Alfonso Cuarón’s intense and personal Roma is in limited theatrical release Nov 29th and streams on Netflix Dec 14. It is a marvel, one of those rare, life changing, breathtaking masterpieces that challenges one’s worldview, pays attention to the tiny details that form our lives, and bathes us in compassion and love. First time actor Yalitza Aparicio is a housemaid living with a boisterous family in the Roma section of Mexico City over the course of a tumultuous year. Without her the family would be lost, but she’s taken for granted. The children adore her but the parents are wrapped up in their troubles, particularly their crumbling relationship and blame her for the things they could have done but failed to do. She saves the day time and time again, and is a more loving mother to the children than their mother. The family witnesses major external events – an earthquake, an uprising, a forest fire, threatening ocean waves, teeming volatile streets, but they are remarked upon in passing, secondary to the day to day story of Cleo and the grace of her spirit. Cuarón brings in eastern philosophy, mysticism, reflected planes, dog poo, an unusual amount of water and other confounding and wondrous things. It is vibrant, compassionate and profound but to describe it seems wrong, it must be experienced. Don’t blink or you’ll miss a man shot out of cannon in the deep background or a lizard running to escape a horse. Utterly mesmerising and an emotional wallop, especially as it’s based on Cuarón’s own childhood maid.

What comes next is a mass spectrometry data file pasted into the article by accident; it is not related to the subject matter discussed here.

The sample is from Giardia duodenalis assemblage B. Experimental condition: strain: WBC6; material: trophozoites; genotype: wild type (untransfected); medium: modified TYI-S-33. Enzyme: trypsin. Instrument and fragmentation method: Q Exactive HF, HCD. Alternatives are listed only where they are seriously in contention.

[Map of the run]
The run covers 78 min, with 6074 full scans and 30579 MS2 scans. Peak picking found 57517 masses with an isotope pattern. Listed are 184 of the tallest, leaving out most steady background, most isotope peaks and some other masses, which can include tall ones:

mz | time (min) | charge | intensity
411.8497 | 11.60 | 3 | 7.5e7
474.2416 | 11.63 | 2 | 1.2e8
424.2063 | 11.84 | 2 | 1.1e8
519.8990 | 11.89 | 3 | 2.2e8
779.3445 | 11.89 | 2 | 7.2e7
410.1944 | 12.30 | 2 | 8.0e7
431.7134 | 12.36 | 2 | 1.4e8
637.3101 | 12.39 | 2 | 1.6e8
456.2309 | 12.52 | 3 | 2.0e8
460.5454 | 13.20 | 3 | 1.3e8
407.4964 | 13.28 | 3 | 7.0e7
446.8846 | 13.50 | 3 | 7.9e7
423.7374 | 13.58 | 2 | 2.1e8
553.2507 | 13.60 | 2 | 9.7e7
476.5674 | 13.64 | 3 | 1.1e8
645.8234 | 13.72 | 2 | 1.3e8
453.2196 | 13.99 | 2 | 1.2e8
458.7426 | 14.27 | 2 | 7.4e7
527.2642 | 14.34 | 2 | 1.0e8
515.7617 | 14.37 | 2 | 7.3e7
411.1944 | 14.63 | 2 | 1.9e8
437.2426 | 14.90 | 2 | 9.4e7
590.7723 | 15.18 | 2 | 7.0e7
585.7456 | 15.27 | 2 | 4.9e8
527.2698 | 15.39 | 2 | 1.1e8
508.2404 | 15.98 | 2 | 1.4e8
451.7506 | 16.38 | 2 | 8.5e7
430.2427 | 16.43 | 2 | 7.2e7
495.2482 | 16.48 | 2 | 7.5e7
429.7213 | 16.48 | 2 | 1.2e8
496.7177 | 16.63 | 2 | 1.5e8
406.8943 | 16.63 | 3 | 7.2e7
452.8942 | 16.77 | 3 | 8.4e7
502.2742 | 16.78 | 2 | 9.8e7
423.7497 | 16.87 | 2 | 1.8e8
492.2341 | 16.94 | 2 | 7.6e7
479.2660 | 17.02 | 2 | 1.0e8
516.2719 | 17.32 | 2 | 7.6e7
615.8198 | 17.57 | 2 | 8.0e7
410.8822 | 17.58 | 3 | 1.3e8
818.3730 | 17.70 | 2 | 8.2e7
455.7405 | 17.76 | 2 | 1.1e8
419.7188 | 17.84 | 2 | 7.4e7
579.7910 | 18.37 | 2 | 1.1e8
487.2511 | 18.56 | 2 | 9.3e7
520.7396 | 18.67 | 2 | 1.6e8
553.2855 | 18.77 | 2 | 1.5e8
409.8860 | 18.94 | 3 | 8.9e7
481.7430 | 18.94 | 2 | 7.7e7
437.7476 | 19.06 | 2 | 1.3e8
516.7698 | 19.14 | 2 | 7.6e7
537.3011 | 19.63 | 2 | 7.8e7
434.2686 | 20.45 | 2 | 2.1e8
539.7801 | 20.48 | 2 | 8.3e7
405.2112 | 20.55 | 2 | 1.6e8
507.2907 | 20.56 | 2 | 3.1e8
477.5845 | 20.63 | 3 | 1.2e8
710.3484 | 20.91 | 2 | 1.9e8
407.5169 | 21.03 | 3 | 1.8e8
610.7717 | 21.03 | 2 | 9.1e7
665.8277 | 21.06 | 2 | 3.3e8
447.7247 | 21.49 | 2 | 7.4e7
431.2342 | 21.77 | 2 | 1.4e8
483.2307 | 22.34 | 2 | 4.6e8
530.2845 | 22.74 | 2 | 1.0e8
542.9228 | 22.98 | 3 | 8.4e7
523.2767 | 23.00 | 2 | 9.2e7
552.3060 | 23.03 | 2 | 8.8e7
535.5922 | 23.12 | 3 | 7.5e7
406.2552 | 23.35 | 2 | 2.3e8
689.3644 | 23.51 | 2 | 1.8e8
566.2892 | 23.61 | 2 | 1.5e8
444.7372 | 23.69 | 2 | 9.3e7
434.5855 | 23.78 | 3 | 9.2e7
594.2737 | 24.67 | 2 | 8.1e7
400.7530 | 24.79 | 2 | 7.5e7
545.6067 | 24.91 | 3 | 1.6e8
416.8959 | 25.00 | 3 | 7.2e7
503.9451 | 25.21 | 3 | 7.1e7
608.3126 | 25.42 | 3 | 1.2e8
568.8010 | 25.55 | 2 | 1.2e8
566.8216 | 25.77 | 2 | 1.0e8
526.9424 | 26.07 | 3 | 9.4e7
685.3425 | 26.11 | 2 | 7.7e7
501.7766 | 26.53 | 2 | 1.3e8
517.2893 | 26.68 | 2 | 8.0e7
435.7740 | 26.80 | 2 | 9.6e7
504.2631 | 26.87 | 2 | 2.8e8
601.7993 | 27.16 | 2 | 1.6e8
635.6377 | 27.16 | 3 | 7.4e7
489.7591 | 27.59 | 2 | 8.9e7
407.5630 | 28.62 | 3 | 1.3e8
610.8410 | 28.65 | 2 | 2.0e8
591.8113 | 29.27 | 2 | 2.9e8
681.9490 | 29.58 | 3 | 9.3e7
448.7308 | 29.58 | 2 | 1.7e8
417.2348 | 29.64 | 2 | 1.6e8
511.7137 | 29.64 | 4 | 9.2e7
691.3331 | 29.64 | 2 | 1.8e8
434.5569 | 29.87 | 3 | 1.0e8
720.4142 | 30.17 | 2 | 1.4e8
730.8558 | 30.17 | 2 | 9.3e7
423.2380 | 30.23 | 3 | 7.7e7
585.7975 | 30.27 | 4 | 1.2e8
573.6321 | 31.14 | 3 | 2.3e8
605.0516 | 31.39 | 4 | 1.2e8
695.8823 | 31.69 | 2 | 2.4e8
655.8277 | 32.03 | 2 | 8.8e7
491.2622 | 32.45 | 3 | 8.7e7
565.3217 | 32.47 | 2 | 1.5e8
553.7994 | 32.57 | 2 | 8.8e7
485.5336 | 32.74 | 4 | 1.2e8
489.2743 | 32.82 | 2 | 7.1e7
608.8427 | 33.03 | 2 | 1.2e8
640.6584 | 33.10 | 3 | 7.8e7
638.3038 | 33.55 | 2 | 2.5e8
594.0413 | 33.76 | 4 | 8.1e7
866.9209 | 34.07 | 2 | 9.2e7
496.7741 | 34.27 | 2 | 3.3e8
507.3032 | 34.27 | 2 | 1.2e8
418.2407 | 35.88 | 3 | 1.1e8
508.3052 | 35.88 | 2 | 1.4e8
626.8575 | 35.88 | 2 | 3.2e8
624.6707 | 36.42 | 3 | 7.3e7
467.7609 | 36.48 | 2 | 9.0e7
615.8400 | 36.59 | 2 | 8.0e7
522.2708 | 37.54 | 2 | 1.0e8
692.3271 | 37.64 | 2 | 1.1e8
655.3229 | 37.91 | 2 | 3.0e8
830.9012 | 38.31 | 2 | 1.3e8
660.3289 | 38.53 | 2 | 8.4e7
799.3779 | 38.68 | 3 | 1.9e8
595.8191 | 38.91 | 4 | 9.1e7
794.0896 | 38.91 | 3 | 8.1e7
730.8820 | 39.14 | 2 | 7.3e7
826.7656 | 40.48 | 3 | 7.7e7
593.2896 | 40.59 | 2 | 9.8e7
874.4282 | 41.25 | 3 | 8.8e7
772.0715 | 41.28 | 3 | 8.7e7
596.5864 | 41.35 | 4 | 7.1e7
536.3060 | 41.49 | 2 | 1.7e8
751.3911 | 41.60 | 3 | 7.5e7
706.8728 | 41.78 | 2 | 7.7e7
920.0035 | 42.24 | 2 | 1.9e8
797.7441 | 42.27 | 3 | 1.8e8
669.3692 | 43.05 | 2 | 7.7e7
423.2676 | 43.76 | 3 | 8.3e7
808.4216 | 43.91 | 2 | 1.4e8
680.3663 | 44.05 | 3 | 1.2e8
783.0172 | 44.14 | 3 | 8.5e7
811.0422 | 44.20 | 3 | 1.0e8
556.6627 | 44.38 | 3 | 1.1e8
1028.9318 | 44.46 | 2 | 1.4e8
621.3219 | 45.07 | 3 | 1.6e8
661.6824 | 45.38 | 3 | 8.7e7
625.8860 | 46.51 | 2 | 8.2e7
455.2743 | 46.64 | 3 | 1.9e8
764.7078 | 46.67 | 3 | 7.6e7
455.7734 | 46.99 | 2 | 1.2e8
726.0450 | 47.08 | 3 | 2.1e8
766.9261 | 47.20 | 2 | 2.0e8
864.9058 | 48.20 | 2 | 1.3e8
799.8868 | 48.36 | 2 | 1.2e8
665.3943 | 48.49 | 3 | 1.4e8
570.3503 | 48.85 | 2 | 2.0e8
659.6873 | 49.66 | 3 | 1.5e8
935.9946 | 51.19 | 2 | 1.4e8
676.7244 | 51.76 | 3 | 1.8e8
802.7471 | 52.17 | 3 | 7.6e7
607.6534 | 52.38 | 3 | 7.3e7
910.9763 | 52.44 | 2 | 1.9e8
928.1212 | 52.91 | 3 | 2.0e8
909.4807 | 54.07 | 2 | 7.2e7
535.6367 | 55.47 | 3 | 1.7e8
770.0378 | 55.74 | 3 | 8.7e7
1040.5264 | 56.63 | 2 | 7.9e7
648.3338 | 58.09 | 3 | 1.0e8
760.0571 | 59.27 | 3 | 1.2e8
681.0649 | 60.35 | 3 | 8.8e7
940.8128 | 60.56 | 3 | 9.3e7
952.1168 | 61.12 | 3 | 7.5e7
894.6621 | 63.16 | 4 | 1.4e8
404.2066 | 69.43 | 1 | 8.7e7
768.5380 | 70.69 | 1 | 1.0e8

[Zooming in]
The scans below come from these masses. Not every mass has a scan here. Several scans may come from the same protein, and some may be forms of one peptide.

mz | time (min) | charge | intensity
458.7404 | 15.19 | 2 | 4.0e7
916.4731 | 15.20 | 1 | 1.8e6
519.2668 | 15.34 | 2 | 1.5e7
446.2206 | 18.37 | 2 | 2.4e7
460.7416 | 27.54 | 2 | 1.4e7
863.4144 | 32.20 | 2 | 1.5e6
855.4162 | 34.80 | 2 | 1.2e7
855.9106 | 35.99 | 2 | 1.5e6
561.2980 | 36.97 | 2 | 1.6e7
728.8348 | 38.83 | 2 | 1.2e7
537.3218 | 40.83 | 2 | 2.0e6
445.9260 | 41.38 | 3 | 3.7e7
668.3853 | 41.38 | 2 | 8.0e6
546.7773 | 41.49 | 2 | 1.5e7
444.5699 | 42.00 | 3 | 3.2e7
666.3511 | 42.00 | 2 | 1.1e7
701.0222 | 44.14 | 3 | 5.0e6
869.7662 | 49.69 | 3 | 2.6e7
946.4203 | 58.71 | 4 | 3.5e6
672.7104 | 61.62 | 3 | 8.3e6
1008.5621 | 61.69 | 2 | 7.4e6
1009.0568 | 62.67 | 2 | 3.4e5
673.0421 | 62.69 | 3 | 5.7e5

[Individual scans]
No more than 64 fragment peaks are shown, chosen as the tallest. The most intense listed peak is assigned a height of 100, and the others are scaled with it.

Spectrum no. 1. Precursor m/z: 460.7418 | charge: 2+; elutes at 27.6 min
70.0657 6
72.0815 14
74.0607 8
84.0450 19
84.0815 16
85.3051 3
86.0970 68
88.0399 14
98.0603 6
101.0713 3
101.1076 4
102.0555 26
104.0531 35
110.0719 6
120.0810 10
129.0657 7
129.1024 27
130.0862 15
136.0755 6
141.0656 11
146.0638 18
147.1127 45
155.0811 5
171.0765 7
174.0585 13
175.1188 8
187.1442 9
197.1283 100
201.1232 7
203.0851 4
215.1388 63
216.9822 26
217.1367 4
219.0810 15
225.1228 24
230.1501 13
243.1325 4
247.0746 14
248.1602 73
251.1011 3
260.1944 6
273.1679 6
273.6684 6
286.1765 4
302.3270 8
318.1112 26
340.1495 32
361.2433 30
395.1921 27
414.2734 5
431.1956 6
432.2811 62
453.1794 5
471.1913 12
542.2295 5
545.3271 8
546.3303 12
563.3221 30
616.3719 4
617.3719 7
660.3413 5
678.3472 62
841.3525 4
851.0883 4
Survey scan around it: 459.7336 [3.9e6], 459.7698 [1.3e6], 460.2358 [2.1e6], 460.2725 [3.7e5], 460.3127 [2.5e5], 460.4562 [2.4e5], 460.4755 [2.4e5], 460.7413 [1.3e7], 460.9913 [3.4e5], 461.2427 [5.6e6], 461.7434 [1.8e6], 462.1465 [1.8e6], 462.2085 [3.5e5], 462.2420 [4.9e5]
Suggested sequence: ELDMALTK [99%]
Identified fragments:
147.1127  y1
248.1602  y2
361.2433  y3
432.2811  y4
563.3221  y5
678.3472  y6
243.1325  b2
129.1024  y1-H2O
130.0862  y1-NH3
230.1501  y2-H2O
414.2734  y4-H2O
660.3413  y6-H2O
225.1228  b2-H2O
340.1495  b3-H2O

Willem Dafoe is Vincent Van Gogh’s doppelgänger in a stunning biopic from renowned painter turner filmmaker Julian Schnabel. He paints avid portrait of Van Gogh’s final years in At Eternity’s Gate (VVG’s phrase to describe horizons). He moved to the south of France for the sunlight for his work and to lift his depression and it changed his life. His best known works were painted there including the sunflower and villager ones, all imbued with sun and vivid happy colours. Even so, he cut his ear off, was institutionalised and suffered a great deal. He was eventually shot dead by some kids. This marvellous film is poetic, sparse and mystical and in love with nature. I love the film so much and want to live in it.